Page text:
Genesis II Features


The Genesis II platform provides a rich set of design features, tools, interfaces, and services for participating in Grid environments

  • Web Services Implementation. Promotes interoperability as well as simpler integration with many 3rd party products. Many core architectural components of Genesis II are based on various standards coming out of the OGF and the Web Services world:
    • SOAP
    • WSDL
    • WS-Addressing
    • WS-Naming
  • Open Source. We have an ongoing commitment to provide not only fully integrated platforms for production use, but also to encourage outside development and research efforts.
  • OGSA-compliant Implementation. Compliance with community standards allows for Genesis II to interoperate/interact with other developing grid efforts as those standards move forward. Genesis II has implementations for the following OGF/OGSA grid service interfaces:
    • Basic Execution Service (BES)
    • Byte-IO
    • Resource Namespace Service (RNS)
    • WS-Naming
  • Information security. The Genesis II security model is based on mature and emerging web standards:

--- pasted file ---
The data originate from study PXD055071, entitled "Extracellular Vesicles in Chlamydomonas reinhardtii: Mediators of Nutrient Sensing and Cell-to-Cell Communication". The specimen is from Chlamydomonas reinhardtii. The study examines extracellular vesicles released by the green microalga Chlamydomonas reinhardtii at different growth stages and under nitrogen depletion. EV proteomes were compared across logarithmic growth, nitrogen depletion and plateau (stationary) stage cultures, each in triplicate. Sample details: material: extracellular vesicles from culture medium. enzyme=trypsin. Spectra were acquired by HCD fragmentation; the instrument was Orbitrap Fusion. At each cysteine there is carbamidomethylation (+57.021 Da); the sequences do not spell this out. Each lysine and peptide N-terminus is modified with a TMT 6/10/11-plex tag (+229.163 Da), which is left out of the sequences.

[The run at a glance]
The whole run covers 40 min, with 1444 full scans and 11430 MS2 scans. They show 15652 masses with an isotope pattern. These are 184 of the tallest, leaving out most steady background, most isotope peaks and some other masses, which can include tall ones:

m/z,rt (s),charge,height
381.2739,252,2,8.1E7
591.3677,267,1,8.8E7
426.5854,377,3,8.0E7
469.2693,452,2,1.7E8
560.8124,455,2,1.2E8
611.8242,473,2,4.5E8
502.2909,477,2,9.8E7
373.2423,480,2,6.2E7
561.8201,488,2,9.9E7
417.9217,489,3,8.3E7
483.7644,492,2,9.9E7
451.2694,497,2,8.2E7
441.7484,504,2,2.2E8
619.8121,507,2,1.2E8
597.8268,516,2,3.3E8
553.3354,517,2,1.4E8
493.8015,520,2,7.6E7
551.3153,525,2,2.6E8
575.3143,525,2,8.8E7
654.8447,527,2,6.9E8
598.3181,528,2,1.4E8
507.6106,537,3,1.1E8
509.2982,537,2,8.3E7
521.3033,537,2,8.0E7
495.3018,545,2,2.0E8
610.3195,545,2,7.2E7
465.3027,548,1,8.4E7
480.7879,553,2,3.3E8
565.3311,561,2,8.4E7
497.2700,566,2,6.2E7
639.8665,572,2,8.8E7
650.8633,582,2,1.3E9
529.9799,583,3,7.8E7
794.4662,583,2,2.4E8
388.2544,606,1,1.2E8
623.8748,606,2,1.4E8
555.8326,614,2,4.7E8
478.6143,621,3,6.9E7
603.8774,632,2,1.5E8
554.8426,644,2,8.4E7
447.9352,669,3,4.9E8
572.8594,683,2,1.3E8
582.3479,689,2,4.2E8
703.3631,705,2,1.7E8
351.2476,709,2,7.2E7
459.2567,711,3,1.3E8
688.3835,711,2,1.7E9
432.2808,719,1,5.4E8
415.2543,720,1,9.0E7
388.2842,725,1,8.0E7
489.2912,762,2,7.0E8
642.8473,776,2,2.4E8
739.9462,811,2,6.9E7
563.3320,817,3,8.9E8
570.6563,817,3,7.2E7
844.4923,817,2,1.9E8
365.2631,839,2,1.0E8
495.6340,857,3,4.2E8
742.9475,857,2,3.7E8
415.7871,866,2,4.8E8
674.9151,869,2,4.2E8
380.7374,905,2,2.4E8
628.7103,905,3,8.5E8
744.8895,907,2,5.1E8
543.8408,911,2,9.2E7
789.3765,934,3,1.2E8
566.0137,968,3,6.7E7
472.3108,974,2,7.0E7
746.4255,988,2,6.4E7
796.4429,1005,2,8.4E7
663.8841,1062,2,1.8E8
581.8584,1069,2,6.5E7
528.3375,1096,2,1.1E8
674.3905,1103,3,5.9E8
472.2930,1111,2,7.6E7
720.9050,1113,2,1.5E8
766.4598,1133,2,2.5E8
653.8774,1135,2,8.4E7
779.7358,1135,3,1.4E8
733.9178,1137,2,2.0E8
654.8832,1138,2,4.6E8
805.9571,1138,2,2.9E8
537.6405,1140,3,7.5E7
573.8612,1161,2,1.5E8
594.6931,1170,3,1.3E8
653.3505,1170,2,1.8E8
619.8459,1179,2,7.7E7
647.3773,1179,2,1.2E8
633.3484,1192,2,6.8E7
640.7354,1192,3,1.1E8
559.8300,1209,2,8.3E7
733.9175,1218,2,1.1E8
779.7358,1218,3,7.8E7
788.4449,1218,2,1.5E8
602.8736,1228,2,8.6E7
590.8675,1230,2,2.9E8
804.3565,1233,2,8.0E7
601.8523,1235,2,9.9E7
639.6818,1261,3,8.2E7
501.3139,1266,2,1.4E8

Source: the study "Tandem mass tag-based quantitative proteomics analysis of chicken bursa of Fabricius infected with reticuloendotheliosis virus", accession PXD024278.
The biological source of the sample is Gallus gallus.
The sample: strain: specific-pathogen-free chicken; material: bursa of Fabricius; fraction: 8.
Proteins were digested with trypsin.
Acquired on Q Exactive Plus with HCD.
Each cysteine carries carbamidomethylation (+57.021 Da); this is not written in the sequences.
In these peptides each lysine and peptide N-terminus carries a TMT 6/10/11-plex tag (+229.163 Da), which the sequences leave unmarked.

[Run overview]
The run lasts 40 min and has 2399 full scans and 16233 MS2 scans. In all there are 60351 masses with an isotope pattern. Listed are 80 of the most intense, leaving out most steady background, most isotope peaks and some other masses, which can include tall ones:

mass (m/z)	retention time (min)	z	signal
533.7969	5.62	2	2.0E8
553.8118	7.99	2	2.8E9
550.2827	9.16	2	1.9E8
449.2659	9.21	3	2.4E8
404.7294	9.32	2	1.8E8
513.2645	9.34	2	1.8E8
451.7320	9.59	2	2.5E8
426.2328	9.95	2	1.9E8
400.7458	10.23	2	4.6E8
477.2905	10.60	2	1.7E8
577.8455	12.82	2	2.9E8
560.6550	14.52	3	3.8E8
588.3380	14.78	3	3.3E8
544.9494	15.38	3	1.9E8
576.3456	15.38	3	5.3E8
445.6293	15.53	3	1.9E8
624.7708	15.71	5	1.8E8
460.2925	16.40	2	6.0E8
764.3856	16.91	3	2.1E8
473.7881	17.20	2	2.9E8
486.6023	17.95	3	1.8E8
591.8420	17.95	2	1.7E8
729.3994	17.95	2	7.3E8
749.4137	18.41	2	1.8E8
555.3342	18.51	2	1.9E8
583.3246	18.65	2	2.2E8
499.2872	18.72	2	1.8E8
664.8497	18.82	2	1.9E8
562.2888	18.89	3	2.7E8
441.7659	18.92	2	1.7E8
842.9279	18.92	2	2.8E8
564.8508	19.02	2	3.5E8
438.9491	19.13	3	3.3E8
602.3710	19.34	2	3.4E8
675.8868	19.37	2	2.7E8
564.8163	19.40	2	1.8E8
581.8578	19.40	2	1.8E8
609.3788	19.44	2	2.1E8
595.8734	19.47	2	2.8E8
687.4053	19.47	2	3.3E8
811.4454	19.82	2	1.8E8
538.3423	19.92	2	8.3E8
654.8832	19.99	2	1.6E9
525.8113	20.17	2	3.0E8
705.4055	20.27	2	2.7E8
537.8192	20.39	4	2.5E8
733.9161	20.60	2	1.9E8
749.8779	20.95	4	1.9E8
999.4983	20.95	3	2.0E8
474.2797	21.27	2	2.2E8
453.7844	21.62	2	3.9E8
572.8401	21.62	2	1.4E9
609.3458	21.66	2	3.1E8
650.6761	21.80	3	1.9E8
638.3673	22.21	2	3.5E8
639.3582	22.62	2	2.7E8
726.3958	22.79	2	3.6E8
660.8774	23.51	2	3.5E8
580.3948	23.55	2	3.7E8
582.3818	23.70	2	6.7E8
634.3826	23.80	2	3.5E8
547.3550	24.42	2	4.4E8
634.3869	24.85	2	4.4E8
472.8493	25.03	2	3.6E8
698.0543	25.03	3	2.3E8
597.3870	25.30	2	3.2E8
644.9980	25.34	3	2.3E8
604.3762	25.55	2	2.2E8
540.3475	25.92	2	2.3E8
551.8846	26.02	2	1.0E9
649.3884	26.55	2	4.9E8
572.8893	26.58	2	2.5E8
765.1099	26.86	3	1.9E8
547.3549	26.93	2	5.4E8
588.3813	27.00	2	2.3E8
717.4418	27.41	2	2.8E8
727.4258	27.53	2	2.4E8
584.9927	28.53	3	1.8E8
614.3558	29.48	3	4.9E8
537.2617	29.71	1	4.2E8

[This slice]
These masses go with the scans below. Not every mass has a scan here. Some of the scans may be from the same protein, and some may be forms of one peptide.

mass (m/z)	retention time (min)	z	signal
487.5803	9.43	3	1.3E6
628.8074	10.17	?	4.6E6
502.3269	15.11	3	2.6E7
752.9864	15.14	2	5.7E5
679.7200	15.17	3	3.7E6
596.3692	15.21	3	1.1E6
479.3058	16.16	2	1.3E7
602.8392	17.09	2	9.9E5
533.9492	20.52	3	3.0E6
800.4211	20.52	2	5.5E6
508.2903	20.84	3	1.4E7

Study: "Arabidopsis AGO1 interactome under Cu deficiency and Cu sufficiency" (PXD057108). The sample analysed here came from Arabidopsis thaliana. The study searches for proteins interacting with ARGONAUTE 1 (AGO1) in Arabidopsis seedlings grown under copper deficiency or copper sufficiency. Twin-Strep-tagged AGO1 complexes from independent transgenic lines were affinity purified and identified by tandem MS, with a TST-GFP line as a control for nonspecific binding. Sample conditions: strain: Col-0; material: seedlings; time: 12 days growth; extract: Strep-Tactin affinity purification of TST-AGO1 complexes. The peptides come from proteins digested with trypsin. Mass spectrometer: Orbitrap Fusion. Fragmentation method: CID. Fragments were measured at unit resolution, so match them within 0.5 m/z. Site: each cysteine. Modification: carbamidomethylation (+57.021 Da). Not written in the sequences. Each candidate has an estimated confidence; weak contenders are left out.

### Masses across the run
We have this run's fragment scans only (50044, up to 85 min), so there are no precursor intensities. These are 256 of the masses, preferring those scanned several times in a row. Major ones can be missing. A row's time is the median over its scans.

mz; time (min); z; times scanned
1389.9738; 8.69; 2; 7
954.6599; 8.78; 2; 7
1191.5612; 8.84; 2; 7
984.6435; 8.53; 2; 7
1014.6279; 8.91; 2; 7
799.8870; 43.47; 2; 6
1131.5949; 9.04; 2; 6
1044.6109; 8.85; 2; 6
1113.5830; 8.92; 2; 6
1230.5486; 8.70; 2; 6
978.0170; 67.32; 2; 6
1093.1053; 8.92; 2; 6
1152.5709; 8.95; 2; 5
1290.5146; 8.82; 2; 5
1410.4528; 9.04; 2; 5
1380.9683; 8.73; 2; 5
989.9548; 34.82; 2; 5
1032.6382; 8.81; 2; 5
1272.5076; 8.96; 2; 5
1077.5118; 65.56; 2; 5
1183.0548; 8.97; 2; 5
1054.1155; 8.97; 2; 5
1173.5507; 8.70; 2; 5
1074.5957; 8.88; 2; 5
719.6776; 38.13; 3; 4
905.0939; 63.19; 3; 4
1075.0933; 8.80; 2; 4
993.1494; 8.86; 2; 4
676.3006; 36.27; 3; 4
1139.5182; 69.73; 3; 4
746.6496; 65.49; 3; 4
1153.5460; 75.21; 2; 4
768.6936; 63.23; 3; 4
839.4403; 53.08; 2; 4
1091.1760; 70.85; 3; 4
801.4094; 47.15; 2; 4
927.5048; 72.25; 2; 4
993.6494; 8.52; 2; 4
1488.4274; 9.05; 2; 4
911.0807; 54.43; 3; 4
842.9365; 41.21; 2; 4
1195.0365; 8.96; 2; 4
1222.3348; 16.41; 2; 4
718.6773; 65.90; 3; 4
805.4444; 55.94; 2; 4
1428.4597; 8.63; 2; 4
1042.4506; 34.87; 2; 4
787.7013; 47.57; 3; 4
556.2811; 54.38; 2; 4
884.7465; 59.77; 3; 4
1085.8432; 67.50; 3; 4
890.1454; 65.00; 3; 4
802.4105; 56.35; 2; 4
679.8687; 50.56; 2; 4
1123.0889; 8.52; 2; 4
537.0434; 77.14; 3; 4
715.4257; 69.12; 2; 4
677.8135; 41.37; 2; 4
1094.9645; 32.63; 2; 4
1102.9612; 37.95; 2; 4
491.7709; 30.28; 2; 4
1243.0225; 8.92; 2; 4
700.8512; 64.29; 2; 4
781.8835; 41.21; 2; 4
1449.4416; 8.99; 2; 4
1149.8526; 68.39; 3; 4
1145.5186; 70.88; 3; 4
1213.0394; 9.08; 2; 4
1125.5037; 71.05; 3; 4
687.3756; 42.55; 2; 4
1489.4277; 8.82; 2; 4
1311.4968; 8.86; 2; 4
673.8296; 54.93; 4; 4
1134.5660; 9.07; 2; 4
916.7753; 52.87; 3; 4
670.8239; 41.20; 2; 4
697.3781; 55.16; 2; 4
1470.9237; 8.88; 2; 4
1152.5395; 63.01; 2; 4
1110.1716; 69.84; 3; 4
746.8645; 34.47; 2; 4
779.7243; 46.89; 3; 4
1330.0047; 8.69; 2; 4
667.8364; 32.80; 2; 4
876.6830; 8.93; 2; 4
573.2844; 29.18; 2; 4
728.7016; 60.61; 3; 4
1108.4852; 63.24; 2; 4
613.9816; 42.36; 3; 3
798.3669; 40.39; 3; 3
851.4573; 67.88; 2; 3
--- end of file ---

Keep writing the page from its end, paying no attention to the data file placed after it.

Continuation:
• X.509
    • WS-Security
    • SAML
    • WS-SecurityPolicy
  • Multi-platform support. Allows for organizations to make better use of everything from their cluster of Linux boxes to the Windows desktops at their users’ desks.
  • Familiar Interfaces for Grid Resources. The Genesis II distribution provides a variety of tools and interfaces for accessing remote data and computing resources in the Grid from the client host:
    • Hierarchical Namespace. Directory-like organization gives users a familiar paradigm for navigating named grid resources. The semantics of the hierarchical namespace virtualize well to existing filesystem tools and protocols.
    • Grid Shell. The Grid Shell is a command-line tool that provides a text-based interface to the Grid RNS namespace, similar to most Unix and Windows command shells.
    • Local FTP. Genesis II distributions can operate a simple, easy-to-use FTP daemon from which local FTP clients (e.g., Windows Explorer) can access the Grid namespace and file-like data resources. The Genesis II FTP daemon serves as a proxy between local FTP clients and the Grid.
    • Fuse.
  • Convenient Mechanisms for Sharing Data and Computing Resources.
    • BES Container
    • BES Queue